The gift is this. To take the ineffable and explain it so clearly that it resonates deeply and at once — a gift of rendering a complex idea with such simplicity that it seems like a lovely found object discovered by happy accident.

    Thanks for today’s post. Just what I needed.


  5. Dora Sislian Themelis on July 1, 2015 at 7:10 am

    And that’s why, Mr.Pressfield, I am your student.

  6. Joe on July 1, 2015 at 7:17 am

    There’s not one of these posts that don’t leave me feeling uplifted. Good stuff.

  7. Suddenly Jamie on July 1, 2015 at 7:25 am

    I am a “long-time listener, first-time caller.” 😉

    I just wanted to thank you for this beautiful post. It’s short and sweet, and gets right to the heart of the matter. I’ve got some challenges going on in my life right now, and just yesterday I said to my beau, “I feel like I’m standing at the edge of a precipice, and the Universe is just behind me, hands on my back, gently nudging me forward, encouraging me to leap, trying to let me know that I have wings.”

    I am holding on to my belief in a version of the Universe that is much as you describe – active, creative, cohesive, and certainly not without meaning or purpose. I am still (and always will be) finding my way, but your words give me some comfort, and a little courage. So, thank you.

  8. BarbaraNH on July 1, 2015 at 7:36 am

    Yes, all the above!! Thanks so much, Steve, for your continued and uplifting reminders!

  9. Mary Doyle on July 1, 2015 at 7:44 am

    I can only echo what others have already said here today – thanks for the important and uplifting reminder! This is why I show up here every week.

  10. Jackie on July 1, 2015 at 8:04 am

    Wow -this gave me chills (the good kind. :)) This is my first response, however am a huge fan Steven, and your words/style are so inspiring – I have read War of Art many times and should probably do so every single day. Currently I feel like I am on the verge of God-knows-what and this post has helped me go from uggghhhhh… to ahhhhhh for the moment at least. Thank you so much.

  11. Kathy Ostman-Magnusen on July 1, 2015 at 8:18 am

    I have been thinking about writing and the truths/non truths of it.

    This is off the subject of good writing, but, besides the techniques and rules around it, there is the question of validity. What is wrong with eggs? Besides giving chickens a dreadful life, the egg has been “redeemed”. It is a cheap and wonderful source of protein. Free range chickens lay eggs with a thicker shell. Very telling. I have a new plan, “chickens in the back yards of all!”.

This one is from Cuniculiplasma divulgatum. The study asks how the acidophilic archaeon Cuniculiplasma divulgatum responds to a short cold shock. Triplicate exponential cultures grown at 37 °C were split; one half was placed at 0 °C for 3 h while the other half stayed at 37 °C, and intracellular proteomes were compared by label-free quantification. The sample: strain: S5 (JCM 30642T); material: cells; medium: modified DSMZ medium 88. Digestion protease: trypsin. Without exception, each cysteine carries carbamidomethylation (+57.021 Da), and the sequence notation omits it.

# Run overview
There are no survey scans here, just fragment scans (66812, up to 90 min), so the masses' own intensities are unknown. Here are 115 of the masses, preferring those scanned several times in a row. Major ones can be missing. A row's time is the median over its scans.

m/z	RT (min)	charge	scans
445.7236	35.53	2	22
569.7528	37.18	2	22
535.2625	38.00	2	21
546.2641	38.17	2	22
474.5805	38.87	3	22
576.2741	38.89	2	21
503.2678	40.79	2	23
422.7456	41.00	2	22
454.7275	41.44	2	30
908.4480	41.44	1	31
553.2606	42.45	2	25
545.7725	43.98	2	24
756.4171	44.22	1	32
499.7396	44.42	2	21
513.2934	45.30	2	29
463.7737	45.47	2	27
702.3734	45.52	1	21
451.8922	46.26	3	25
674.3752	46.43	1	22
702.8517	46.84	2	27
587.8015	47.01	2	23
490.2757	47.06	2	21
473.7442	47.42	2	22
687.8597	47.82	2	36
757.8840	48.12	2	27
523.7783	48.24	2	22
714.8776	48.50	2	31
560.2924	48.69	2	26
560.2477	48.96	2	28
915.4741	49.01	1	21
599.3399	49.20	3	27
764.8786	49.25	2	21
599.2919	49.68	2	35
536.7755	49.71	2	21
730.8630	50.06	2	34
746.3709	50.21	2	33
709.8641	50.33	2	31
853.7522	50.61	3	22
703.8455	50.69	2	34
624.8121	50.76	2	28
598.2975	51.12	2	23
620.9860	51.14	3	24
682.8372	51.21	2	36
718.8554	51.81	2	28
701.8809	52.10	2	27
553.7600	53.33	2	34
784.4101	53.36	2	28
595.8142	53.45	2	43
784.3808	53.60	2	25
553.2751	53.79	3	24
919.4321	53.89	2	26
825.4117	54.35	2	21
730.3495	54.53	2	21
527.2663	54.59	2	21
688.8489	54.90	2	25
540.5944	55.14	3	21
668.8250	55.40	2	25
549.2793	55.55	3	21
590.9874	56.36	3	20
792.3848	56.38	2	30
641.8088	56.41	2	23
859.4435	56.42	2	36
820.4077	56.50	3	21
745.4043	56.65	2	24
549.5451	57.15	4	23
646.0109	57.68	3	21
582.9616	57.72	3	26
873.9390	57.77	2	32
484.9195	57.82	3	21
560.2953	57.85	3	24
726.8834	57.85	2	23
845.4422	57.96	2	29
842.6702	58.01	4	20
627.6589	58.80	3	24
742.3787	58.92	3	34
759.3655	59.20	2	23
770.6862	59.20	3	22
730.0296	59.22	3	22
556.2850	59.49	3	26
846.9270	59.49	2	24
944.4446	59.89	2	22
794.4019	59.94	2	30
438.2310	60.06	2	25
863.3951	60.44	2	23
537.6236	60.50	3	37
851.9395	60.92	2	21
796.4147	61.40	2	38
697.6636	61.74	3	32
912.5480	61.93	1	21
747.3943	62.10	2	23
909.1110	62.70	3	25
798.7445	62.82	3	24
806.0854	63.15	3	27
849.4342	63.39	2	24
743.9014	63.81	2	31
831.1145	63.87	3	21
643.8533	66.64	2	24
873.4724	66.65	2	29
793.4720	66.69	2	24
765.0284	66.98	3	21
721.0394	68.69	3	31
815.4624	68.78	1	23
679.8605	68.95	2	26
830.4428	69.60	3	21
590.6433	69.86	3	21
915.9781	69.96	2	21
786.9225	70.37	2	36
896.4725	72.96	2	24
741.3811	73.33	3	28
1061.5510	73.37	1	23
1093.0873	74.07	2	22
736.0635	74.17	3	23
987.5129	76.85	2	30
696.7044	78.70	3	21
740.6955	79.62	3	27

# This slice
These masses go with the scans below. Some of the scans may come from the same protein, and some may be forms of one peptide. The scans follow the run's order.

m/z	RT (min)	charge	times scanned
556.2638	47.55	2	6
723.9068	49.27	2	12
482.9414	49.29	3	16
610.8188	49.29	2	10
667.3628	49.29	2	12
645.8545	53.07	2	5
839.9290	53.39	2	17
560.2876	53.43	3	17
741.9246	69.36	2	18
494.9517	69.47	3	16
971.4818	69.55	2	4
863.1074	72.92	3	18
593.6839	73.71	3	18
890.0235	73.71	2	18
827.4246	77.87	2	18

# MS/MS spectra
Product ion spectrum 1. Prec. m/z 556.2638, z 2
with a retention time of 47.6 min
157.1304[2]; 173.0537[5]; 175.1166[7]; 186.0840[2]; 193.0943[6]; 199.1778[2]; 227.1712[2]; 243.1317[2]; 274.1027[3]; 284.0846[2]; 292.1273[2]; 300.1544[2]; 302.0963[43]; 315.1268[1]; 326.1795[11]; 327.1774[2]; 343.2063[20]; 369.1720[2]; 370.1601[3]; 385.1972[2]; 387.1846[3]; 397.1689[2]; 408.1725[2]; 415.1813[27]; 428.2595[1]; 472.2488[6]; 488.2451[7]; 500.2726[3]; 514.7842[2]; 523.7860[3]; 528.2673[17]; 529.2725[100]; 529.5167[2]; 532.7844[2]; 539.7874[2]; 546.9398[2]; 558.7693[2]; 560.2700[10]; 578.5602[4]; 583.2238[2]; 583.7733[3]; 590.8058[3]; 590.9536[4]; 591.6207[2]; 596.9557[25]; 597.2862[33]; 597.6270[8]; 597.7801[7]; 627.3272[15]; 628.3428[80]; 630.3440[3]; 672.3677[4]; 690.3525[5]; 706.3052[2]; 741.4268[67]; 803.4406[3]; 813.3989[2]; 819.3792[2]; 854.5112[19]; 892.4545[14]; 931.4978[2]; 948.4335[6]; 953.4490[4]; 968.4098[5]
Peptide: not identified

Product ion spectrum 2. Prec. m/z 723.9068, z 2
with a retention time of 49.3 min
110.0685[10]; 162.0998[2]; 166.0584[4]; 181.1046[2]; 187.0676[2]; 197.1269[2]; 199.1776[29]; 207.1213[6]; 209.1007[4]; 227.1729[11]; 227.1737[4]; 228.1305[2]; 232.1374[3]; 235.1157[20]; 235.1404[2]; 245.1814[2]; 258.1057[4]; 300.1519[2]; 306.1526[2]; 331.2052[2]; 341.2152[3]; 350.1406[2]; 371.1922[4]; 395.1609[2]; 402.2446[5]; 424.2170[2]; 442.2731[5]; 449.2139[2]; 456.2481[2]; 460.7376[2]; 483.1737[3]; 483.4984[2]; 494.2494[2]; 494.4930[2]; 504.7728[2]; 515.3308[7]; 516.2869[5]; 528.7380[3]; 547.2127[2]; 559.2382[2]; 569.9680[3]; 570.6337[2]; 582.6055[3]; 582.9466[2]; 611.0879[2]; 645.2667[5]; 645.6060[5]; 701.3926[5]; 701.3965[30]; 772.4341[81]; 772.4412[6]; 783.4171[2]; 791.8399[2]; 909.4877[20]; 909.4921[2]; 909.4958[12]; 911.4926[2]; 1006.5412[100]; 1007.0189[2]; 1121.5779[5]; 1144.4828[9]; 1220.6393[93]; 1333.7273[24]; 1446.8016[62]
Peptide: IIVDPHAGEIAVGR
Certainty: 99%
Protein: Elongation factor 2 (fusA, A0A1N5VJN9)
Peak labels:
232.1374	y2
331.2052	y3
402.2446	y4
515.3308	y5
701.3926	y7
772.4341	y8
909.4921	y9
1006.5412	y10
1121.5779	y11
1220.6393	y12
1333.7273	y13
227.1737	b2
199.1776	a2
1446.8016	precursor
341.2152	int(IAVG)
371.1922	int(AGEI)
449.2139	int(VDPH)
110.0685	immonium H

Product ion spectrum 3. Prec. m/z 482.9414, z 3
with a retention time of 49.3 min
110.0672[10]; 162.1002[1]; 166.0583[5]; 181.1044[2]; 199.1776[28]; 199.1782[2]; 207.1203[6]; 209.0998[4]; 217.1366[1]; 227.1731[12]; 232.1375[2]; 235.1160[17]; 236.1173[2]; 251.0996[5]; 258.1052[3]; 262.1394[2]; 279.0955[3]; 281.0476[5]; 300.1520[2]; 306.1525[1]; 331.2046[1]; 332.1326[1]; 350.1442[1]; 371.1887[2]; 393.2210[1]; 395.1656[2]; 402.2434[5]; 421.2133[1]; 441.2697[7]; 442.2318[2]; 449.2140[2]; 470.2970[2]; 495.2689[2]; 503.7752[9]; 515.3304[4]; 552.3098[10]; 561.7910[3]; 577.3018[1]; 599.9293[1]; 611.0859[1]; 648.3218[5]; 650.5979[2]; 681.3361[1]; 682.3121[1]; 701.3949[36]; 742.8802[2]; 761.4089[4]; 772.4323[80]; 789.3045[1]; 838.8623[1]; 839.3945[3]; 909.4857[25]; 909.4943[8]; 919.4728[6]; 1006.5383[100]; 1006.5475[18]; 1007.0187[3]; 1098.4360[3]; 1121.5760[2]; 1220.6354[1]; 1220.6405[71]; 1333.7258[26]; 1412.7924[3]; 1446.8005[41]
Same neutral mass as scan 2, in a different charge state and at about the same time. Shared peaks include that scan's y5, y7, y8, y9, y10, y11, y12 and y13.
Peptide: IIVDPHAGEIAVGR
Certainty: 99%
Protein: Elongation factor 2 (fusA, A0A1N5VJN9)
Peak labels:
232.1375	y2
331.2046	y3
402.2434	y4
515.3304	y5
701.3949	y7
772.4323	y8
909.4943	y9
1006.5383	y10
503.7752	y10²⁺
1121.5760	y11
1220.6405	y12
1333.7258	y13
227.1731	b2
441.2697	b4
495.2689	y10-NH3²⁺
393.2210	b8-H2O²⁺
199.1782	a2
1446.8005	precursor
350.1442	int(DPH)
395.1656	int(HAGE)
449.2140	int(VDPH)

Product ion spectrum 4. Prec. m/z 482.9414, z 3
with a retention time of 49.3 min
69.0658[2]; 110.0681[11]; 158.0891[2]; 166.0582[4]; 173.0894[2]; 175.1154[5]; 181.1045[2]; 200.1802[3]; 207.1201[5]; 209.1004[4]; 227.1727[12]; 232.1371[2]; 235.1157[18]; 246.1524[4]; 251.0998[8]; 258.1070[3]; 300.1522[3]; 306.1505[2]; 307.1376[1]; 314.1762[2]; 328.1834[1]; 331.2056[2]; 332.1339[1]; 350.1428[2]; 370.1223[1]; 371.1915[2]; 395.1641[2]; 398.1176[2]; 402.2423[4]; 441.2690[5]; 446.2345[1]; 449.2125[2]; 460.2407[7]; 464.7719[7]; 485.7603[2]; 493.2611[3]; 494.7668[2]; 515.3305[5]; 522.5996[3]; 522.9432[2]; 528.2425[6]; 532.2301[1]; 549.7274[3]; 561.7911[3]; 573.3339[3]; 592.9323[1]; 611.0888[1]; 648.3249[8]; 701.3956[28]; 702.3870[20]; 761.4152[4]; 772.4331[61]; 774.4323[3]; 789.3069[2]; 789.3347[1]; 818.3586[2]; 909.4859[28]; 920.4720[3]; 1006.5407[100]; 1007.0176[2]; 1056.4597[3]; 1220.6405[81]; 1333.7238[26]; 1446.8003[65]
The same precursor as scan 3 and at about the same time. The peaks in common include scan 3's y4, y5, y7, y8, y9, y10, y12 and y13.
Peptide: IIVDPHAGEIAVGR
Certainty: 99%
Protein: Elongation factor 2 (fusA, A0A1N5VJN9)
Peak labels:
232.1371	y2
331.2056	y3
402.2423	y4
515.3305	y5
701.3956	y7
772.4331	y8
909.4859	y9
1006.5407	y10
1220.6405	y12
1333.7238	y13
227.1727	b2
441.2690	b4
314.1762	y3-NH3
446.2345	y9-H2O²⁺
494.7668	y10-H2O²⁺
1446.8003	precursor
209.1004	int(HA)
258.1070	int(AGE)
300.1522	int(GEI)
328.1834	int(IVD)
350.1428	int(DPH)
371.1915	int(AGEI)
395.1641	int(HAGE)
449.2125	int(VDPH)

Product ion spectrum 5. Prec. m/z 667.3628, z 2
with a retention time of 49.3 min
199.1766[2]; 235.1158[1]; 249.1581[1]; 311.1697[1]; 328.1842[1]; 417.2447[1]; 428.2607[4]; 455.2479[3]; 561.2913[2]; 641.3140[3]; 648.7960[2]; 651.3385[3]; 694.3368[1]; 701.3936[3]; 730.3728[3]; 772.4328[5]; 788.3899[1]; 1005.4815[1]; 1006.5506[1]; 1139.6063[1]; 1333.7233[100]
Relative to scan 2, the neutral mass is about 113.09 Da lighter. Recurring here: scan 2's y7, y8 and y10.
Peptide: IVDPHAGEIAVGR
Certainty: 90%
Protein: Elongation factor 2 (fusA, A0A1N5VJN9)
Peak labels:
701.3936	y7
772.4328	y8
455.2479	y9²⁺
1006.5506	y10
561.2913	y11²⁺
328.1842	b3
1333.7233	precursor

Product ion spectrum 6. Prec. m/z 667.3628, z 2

12. Cynthia Copple on July 1, 2015 at 9:05 am

    Amen! You give words to the ineffable, heart to the downhearted, spirit to the lost, vision to the blind, hope to the hopeless, which is to say you speak the Truth. Thank you. Each of your posts seems to be a lesson. Is there another way to study with you? I want to dig deeper in myself to write more of the truth, push away obstacles and resistance. I am publishing my first non-fiction book in the Fall and of course am full of fears. You are my rod, you comfort me! Hope that isn’t sacrilegious to say!

  13. Adam Thomas on July 1, 2015 at 11:07 am

    There is great fun in looking at the fork in the road and going straight. It is also scary as hell. That is why we pay people to do it, love to watch them, love to emulate them. Fun post.

  14. Anne Marie Gazzolo on July 1, 2015 at 11:45 am

    What Dora Sislian Themelis said! This was a beautiful post. Love the picture. Thank you for the inspiration and the fresh wind to our sails! God bless. 🙂

  15. Alec Graf on July 1, 2015 at 12:10 pm

    So true. As the great yogi himself said, “Thou art I, I am Thou,
    Knowing, Knower, Known, as One!” Each of us, the Infinite knowing itself.

  16. Justin Fike on July 1, 2015 at 5:08 pm

    Wonderfully articulated. This too me is exactly the place where skill, discipline, and inspiration intersect. We must cultivate our understanding of the craft and discipline of writing so that we are able to channel what is given to us, and we also need to develop an ever more open, less controlling posture towards our own inner voice. The balance of those two demands produces deep art.

    I had been getting a little carried away in editing and outlining today, so I very much needed this reminder to step back from all my planning and just listen for a while. Thank you!

  17. Jeffrey L. Taylor on July 1, 2015 at 6:15 pm

    Reminds me of Joseph Campbell’s writings about the hero’s journey. Not all heroes are sword swinging musclemen. Thank you.

  18. Jet on July 2, 2015 at 1:32 pm

    So GLAD to see I’m not the only one who feels this way about you, Mr. Pressfield. Devoted fan, humble student.

  19. Tine on July 2, 2015 at 7:29 pm

    Beautifully put, Steve, thank you!

  20. Todd Cattell on July 5, 2015 at 4:19 pm

    As always, brilliantly and precisely put Steven. I refer to it simply as channeling the chi.

  21. Christopher Denise on July 19, 2015 at 11:31 am